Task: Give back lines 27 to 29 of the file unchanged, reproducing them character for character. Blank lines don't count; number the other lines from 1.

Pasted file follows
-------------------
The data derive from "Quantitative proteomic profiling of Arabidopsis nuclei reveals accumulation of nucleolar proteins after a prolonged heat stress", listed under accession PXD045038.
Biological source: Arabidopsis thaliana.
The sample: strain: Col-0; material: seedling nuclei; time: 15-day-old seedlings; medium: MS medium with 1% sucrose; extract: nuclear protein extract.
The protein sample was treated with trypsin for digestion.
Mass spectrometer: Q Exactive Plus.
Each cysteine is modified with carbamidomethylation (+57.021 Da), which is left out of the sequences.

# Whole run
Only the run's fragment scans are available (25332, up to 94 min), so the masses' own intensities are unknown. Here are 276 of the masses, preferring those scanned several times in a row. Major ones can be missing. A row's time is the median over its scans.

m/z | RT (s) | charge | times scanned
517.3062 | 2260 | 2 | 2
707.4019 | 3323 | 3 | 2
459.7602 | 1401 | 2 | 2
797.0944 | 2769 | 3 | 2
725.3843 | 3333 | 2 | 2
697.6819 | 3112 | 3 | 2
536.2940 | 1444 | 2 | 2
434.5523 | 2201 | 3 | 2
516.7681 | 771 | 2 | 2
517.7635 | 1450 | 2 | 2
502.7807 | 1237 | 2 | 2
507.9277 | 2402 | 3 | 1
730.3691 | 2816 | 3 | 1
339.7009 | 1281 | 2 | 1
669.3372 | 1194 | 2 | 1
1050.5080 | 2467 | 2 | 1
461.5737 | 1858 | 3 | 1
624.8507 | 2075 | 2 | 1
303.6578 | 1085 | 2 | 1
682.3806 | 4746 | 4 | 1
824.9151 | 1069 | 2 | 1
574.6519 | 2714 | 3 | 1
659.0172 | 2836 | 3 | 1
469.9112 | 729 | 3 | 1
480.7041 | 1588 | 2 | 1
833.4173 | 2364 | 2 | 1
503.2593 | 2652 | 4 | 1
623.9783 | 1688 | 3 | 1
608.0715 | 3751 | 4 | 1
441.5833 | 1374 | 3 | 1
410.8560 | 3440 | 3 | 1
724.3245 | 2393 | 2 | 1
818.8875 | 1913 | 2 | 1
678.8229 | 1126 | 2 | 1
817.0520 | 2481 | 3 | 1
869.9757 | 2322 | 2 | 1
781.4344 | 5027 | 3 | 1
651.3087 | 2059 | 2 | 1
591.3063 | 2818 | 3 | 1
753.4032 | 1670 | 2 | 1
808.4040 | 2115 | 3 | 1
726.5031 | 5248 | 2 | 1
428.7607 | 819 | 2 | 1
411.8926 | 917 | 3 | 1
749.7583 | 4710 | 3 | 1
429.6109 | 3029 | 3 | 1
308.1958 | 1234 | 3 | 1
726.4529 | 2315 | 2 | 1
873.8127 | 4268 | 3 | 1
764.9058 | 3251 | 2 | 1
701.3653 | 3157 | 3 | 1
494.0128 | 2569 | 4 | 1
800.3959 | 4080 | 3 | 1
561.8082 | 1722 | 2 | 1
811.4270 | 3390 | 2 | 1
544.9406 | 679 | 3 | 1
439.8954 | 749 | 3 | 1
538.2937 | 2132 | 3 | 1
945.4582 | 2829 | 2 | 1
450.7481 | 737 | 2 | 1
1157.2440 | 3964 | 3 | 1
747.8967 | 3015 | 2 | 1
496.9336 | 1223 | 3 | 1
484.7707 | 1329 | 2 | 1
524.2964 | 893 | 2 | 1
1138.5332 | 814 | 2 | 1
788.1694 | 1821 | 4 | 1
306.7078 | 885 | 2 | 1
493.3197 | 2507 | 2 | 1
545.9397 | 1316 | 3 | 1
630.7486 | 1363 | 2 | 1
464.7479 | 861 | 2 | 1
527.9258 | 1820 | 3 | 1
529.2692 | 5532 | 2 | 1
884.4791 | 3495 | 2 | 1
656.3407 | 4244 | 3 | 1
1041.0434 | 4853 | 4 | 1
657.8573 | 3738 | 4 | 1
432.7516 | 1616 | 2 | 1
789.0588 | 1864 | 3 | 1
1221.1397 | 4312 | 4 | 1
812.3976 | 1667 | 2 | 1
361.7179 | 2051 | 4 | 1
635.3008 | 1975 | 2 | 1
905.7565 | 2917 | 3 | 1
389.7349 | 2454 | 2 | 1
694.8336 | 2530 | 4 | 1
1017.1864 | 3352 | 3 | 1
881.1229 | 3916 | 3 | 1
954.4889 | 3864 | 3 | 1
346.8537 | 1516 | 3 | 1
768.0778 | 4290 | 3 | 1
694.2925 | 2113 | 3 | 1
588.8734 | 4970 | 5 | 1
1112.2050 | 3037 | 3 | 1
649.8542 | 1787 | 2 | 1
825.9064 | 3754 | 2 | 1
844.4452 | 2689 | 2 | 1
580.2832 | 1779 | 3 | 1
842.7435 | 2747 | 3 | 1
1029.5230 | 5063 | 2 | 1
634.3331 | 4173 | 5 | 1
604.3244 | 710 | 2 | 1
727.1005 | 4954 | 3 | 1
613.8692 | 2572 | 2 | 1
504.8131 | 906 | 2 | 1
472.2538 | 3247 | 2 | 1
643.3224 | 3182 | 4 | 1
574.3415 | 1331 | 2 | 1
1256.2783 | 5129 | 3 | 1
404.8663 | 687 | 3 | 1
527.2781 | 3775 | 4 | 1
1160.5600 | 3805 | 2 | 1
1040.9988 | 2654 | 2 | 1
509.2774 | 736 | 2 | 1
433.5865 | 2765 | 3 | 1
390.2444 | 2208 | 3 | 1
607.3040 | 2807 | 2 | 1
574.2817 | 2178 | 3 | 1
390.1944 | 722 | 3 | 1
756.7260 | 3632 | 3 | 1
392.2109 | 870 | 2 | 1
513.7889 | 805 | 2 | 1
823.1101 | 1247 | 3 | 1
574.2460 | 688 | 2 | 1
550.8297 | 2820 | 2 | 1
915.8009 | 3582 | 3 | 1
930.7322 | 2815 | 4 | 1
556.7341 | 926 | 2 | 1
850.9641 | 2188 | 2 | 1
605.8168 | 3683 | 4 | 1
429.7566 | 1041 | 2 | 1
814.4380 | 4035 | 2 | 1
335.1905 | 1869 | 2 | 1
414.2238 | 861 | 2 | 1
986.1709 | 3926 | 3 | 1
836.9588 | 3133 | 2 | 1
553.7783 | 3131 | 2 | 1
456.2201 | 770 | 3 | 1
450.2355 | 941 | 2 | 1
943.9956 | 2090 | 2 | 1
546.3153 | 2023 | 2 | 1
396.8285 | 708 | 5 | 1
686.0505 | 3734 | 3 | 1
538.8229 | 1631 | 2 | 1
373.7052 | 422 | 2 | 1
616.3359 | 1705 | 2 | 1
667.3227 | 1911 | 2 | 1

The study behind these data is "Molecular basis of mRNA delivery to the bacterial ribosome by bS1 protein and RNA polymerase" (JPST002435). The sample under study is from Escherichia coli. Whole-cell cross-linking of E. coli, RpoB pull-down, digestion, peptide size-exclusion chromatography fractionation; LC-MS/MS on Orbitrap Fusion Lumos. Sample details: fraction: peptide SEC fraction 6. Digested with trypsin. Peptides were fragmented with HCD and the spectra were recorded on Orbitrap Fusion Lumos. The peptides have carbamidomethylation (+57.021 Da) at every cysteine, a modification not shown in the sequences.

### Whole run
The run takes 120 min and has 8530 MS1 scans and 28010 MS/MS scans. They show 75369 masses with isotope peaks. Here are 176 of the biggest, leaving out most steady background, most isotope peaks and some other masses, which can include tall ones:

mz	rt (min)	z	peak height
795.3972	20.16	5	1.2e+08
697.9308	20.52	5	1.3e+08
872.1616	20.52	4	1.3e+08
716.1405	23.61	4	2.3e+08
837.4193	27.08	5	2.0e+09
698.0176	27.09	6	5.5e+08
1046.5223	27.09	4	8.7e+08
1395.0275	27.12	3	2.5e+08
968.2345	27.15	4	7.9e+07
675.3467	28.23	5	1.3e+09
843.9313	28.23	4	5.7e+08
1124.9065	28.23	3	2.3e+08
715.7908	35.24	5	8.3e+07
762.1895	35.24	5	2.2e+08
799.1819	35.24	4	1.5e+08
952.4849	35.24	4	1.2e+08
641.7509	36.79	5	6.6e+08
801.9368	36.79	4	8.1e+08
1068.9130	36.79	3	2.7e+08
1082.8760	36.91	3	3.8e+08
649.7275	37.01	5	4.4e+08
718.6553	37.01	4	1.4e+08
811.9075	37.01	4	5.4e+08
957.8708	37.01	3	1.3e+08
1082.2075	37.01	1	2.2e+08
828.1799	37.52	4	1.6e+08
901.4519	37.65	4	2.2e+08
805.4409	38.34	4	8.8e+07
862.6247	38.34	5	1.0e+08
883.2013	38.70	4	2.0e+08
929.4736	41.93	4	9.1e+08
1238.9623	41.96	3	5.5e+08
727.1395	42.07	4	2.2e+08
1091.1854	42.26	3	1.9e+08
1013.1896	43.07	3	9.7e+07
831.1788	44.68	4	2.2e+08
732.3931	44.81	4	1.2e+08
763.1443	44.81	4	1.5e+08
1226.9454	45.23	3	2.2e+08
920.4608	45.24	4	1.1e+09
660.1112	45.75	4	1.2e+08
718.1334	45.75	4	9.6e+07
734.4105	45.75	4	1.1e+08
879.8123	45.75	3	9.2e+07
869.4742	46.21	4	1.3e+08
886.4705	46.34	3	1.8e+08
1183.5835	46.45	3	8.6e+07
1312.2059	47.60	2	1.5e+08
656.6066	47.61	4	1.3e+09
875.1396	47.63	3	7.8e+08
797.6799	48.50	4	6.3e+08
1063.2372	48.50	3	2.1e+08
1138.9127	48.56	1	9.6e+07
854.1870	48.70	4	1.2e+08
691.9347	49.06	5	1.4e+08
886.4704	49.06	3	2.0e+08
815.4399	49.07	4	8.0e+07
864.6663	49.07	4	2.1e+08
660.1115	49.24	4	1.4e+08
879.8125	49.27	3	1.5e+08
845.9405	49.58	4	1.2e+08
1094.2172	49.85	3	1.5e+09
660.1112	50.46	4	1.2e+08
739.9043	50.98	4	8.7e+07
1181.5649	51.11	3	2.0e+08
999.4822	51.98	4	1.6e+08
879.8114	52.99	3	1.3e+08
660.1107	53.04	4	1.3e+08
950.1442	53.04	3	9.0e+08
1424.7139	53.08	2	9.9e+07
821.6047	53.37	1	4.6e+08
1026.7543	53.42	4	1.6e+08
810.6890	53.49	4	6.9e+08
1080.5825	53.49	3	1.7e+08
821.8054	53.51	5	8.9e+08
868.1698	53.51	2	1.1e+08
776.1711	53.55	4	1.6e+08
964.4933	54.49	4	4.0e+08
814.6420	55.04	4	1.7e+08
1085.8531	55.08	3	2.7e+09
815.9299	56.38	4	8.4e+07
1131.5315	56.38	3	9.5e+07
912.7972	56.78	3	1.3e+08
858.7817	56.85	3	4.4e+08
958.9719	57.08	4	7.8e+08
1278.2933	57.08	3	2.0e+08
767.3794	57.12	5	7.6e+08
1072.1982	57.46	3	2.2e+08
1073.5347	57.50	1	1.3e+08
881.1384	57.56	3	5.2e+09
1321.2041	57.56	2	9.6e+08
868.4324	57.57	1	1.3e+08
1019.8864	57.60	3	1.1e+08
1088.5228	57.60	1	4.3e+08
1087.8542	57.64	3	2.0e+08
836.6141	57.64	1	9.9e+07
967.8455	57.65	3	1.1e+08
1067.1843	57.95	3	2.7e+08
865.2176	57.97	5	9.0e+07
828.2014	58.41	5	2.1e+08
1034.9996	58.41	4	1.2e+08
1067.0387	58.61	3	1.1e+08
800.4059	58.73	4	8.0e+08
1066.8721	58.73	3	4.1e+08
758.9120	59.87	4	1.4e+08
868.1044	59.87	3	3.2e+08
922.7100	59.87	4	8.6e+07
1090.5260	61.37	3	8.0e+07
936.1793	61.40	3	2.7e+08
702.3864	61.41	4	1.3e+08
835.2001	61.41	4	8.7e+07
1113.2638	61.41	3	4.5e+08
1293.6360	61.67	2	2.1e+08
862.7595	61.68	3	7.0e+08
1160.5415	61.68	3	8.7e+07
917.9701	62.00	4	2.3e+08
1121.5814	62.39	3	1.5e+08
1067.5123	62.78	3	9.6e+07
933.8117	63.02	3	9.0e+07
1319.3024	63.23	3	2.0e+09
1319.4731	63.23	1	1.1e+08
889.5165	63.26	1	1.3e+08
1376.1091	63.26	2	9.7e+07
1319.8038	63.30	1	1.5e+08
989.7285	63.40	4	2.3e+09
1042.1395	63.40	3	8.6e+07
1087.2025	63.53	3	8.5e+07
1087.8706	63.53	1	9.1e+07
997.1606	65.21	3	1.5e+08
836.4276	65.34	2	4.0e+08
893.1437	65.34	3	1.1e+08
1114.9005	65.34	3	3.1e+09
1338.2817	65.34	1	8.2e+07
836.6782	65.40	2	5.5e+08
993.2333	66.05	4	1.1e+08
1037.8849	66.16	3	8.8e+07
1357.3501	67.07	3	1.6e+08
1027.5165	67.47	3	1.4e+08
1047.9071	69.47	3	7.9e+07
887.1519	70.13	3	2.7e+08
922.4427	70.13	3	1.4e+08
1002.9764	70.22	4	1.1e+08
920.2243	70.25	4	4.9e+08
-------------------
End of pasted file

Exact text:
624.8507 | 2075 | 2 | 1
303.6578 | 1085 | 2 | 1
682.3806 | 4746 | 4 | 1